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Organic Gems: Red Coral

Red Coral & Bamboo Coral Jewelry

Red Coral

Source: Mediterranean Sea, Sea of Japan

Corals are major contributors to the physical structure of coral reefs that develop in tropical and subtropical waters. Due to its unique and striking color, red coral has become a popular (macrobiotic) gemstone for jewelers in recent years. Pure red coral (Corallium rubrum), also known as 'fire coral' or 'ox blood coral' is becoming very rare due to the high demand for perfect specimens used in jewelry making, and the stress that over-collection is placing on the environmental health of coral reefs.

Fire corals are deep-dwelling corals that are typically found at depths or 50 m to over 200 m. A single coral "head" can be the home to thousands of individual polyps, each polyp only a few millimeters in size. A colony of polyps function as a single organism, sharing nutrients via an interconnected gastrovascular system. All of the polyps in the colony are clones of each other, sharing the same genetic code. Each new polyp generation lives on the main calcareous skeletal (exoskeleton) that is the remains of previous generations.

Red Coral Jewelry

The coral formation process creates a structure that is unique to the particular coral species, but the ultimate physical characteristics of each coral species is also subject to environmental influences. It is believed that corals first appeared during the Cambrian period, around 570 million years ago, yet Cambrian corals are extremely rare as fossils. Fossilized Rugose and Tabulate corals from the Ordovician period around 488 million years ago, are fare more prevalent.

Conchiolin & Calcareous Coral

There are two distinct types of coral: Calcareous Coral which is primarily composed of calcite, and Conchiolin Coral which is primarily composed of protein. Formation of a calciferous exoskeleton involves deposition of calcium carbonate by the polyps from calcium ions that are isolated from the surrounding seawater. Conchiolin forming proteins are made up of organic macromolecules consisting of polysaccharides and proteins bound together with aragonite crystals.

Precious red coral, fire coral, or ox blood coral that is used in jewelry is a semi-translucent to opaque material that is frequently dyed to enhance color. Corals can also be impregnated with resins or epoxies to fill surface fissures and flaws. Black and Red Corals used in jewelry are Calcareous Corals that are much softer than other gems. Gem-grade black coral, which typically came from Mexico and the Caribbean, is no longer commercially available [2].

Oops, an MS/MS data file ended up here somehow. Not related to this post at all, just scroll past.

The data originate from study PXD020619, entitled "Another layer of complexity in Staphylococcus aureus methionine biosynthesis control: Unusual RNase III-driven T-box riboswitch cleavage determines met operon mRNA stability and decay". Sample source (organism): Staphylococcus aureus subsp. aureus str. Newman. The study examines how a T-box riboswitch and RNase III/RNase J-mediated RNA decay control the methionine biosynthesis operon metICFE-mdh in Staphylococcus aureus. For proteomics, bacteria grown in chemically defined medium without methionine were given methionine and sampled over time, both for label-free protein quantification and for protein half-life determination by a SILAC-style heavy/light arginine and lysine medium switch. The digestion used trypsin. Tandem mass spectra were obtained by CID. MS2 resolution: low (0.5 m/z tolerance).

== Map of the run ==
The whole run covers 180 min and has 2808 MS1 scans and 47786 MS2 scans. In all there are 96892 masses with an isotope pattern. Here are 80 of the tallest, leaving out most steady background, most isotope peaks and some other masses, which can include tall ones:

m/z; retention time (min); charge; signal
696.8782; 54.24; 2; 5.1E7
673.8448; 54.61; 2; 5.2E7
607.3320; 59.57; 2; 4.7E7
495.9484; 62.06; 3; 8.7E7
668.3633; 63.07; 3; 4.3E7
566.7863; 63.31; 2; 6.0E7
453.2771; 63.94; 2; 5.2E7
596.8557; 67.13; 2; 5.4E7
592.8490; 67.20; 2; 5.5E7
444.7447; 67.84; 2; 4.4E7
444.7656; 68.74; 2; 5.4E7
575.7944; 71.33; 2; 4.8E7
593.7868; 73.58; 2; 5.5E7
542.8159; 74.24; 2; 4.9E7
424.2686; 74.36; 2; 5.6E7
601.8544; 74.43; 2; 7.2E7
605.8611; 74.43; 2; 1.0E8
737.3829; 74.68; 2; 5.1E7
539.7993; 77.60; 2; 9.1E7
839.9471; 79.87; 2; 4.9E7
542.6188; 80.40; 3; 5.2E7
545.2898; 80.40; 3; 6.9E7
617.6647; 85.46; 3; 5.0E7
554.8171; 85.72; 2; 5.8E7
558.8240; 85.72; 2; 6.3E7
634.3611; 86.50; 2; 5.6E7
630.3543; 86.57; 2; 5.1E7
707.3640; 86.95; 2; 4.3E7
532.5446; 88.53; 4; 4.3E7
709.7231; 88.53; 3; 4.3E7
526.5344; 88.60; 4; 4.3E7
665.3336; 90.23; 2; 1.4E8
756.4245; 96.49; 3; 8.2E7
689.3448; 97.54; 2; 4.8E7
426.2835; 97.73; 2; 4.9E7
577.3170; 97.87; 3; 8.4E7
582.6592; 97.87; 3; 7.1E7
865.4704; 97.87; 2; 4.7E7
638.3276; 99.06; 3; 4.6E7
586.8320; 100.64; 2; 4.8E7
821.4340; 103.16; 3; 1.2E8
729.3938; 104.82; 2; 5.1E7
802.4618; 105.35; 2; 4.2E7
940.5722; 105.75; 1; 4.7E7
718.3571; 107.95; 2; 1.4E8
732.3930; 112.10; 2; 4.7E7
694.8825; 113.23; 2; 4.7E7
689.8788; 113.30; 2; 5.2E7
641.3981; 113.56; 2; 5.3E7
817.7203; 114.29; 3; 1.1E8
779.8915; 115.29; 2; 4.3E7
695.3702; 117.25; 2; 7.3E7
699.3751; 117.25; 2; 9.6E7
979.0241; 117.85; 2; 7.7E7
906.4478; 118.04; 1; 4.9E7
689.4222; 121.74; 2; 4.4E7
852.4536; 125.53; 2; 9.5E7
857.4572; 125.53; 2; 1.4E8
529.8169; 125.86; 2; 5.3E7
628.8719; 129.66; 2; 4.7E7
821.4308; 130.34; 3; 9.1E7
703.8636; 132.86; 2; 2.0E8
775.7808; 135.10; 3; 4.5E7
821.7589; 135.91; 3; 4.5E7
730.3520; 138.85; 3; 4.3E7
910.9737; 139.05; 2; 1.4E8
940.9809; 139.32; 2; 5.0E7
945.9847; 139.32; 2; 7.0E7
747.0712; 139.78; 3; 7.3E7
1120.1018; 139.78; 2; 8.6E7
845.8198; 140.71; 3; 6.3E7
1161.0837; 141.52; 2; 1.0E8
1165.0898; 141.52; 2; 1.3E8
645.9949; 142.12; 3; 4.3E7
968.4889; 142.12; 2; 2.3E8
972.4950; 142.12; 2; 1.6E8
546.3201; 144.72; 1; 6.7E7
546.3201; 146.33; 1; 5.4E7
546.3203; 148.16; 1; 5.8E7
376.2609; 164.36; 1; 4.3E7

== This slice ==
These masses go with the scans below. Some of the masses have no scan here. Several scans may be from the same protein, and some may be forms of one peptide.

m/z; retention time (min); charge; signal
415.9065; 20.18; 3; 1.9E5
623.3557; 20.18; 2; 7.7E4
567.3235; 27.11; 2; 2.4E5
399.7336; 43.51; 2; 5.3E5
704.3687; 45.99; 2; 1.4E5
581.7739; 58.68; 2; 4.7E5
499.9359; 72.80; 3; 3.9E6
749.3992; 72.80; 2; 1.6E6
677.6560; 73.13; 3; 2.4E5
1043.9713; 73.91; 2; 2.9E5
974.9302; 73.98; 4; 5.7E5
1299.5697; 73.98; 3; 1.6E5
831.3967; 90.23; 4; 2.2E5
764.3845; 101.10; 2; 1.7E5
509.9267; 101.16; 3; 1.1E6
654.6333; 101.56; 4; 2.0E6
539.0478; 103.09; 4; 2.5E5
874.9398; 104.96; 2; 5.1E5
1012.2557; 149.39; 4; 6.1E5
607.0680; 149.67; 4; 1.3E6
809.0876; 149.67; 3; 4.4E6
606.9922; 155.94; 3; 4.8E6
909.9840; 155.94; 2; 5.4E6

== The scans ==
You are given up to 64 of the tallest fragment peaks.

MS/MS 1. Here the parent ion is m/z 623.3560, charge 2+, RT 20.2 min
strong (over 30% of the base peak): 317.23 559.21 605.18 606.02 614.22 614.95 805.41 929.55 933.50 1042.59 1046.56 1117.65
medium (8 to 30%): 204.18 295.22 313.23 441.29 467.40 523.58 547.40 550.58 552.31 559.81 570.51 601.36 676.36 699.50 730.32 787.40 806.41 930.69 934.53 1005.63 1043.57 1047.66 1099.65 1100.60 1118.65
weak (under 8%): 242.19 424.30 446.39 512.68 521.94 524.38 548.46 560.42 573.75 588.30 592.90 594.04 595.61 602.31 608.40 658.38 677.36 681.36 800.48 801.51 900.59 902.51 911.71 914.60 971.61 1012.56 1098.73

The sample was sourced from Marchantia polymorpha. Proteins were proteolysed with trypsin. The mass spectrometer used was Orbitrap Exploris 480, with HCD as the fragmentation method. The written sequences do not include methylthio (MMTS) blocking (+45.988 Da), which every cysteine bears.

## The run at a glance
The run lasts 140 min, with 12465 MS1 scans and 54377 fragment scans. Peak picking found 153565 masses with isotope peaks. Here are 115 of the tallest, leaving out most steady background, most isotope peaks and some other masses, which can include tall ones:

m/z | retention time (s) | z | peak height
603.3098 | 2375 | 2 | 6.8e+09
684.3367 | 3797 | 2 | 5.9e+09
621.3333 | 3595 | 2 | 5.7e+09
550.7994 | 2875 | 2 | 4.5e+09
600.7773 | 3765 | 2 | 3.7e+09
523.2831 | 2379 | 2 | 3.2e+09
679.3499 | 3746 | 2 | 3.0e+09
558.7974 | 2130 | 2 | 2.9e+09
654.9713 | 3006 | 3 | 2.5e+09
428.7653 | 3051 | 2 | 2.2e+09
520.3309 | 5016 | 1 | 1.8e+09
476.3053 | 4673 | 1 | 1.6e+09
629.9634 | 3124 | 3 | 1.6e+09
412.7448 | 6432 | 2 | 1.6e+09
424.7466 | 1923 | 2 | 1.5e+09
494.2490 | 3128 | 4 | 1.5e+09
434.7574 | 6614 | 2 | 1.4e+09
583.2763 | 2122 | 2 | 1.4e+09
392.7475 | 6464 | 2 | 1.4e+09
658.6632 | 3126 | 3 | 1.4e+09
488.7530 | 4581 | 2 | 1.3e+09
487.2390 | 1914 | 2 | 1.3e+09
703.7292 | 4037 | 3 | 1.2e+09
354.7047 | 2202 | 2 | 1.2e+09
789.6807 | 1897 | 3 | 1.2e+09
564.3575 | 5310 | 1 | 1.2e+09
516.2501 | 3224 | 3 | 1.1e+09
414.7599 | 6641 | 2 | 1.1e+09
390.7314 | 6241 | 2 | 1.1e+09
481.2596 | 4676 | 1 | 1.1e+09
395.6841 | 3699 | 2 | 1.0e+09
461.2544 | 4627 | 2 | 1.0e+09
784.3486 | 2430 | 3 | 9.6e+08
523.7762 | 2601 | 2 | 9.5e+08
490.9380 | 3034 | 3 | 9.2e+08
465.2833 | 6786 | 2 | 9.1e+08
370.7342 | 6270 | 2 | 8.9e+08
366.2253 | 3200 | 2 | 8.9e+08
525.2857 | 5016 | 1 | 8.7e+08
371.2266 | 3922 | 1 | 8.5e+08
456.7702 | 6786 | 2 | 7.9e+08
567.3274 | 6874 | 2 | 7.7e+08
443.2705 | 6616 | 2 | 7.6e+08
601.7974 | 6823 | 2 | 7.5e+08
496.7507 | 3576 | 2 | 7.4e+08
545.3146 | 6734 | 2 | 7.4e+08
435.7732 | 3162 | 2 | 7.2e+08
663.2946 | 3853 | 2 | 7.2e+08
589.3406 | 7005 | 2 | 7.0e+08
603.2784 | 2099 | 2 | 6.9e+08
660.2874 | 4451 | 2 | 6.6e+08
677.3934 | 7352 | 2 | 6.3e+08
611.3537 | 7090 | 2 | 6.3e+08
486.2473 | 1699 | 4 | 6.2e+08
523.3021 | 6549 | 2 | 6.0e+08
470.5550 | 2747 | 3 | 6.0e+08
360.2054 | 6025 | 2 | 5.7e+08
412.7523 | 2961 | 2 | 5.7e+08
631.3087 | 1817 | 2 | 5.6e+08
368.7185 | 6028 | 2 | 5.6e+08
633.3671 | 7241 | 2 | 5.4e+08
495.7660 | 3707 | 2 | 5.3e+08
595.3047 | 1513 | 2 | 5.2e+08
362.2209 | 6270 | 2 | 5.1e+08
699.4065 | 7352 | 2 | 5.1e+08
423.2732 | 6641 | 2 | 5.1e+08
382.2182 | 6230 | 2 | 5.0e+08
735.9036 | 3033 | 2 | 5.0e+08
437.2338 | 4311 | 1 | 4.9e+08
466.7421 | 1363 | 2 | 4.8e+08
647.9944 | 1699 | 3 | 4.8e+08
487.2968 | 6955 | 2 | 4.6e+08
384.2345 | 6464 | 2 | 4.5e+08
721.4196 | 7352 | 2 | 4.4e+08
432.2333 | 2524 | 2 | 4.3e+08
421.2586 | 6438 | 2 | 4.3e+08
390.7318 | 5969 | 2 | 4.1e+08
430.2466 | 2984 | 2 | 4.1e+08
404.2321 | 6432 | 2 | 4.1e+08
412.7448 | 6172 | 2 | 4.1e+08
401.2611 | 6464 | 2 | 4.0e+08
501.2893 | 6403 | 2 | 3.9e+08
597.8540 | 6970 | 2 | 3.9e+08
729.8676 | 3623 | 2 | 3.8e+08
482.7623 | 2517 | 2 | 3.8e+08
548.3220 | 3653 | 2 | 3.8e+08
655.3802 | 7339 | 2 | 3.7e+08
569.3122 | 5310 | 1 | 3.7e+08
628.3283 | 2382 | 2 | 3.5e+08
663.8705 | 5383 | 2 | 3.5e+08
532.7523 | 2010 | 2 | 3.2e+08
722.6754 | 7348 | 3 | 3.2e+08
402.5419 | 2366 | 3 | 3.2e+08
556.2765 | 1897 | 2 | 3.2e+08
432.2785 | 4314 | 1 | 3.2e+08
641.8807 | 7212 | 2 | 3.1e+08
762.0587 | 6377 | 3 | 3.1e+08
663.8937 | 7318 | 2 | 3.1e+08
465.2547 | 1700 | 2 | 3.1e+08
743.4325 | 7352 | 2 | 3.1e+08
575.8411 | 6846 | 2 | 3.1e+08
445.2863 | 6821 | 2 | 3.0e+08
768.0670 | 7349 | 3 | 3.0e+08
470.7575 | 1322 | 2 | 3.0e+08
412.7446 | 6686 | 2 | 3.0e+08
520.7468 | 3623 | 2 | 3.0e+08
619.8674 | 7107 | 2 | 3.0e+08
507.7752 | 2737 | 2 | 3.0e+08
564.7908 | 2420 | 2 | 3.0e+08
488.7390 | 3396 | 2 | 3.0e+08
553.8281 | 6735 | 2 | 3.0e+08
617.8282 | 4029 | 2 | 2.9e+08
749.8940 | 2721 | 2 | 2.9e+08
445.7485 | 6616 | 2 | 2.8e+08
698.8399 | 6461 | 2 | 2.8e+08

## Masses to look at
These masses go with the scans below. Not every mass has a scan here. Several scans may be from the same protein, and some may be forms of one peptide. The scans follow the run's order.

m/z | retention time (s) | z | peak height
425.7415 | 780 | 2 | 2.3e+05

Simulated & Reconstituted Red Coral

Reconstituted coral is made from natural solid material, or coral fragments that have been pulverized into a powder, soaked in binding agents, then pressed into a solid mass to be re-cut. The reconstituting process is typically accompanied by dying to enhance or create a vivid red color.

Red Coral, Fire Coral & Ox Blood Coral Properties

Crystal System organic
Mohs Hardness Scale 3.5 to 4.0
Refractive Index 1.48
Specific gravity (SG) 2.65 to 2.68
Surface Luster waxy to vitreous
Toughness fair
Fracture conchoidal
Gem Color black, pink, red
Chemical Composition CaCO3 calcium carbonate, aragonite

Bamboo Coral

Another interesting species of coral that is used in jewelry is bamboo coral, Keratoisis profunda, also known as "sea bamboo," which has a unique banding pattern of greens and reddish-browns. Like red fire coral, bamboo coral are dyed to enhance color and their natural color is typically gray. bamboo coral can also be dyed either pink or red.

Bamboo Coral Habitat

Bamboo coral habitat (photo: noaa.gov)

   Polished Bamboo Coral Beads

Polished & dyed bamboo coral beads

Bamboo corals are in the Family Isididae, which are "octo-corals," having eight pinnate tentacles on each polyp that can be either retractile, or non-retractile. Very little is known about bamboo corals, but scientists think that they can live for centuries. Bamboo corals occur in waters all over the world.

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Bibliography on Red Coral, Ox Blood or Fire Coral & Bamboo Coral

1. Paul R. Shaffer, Rocks, Gems and Minerals . Martin's Press

2. M. Prost, In the Red: Red & Pink Coral . www.colored-stone.com

3. S. Rossi, Survey of Deep-Dwelling Red Coral . Marine Biology

4. Peter Etnoyer, What Species is a "Bamboo Coral"? . oceanexplorer.noaa.gov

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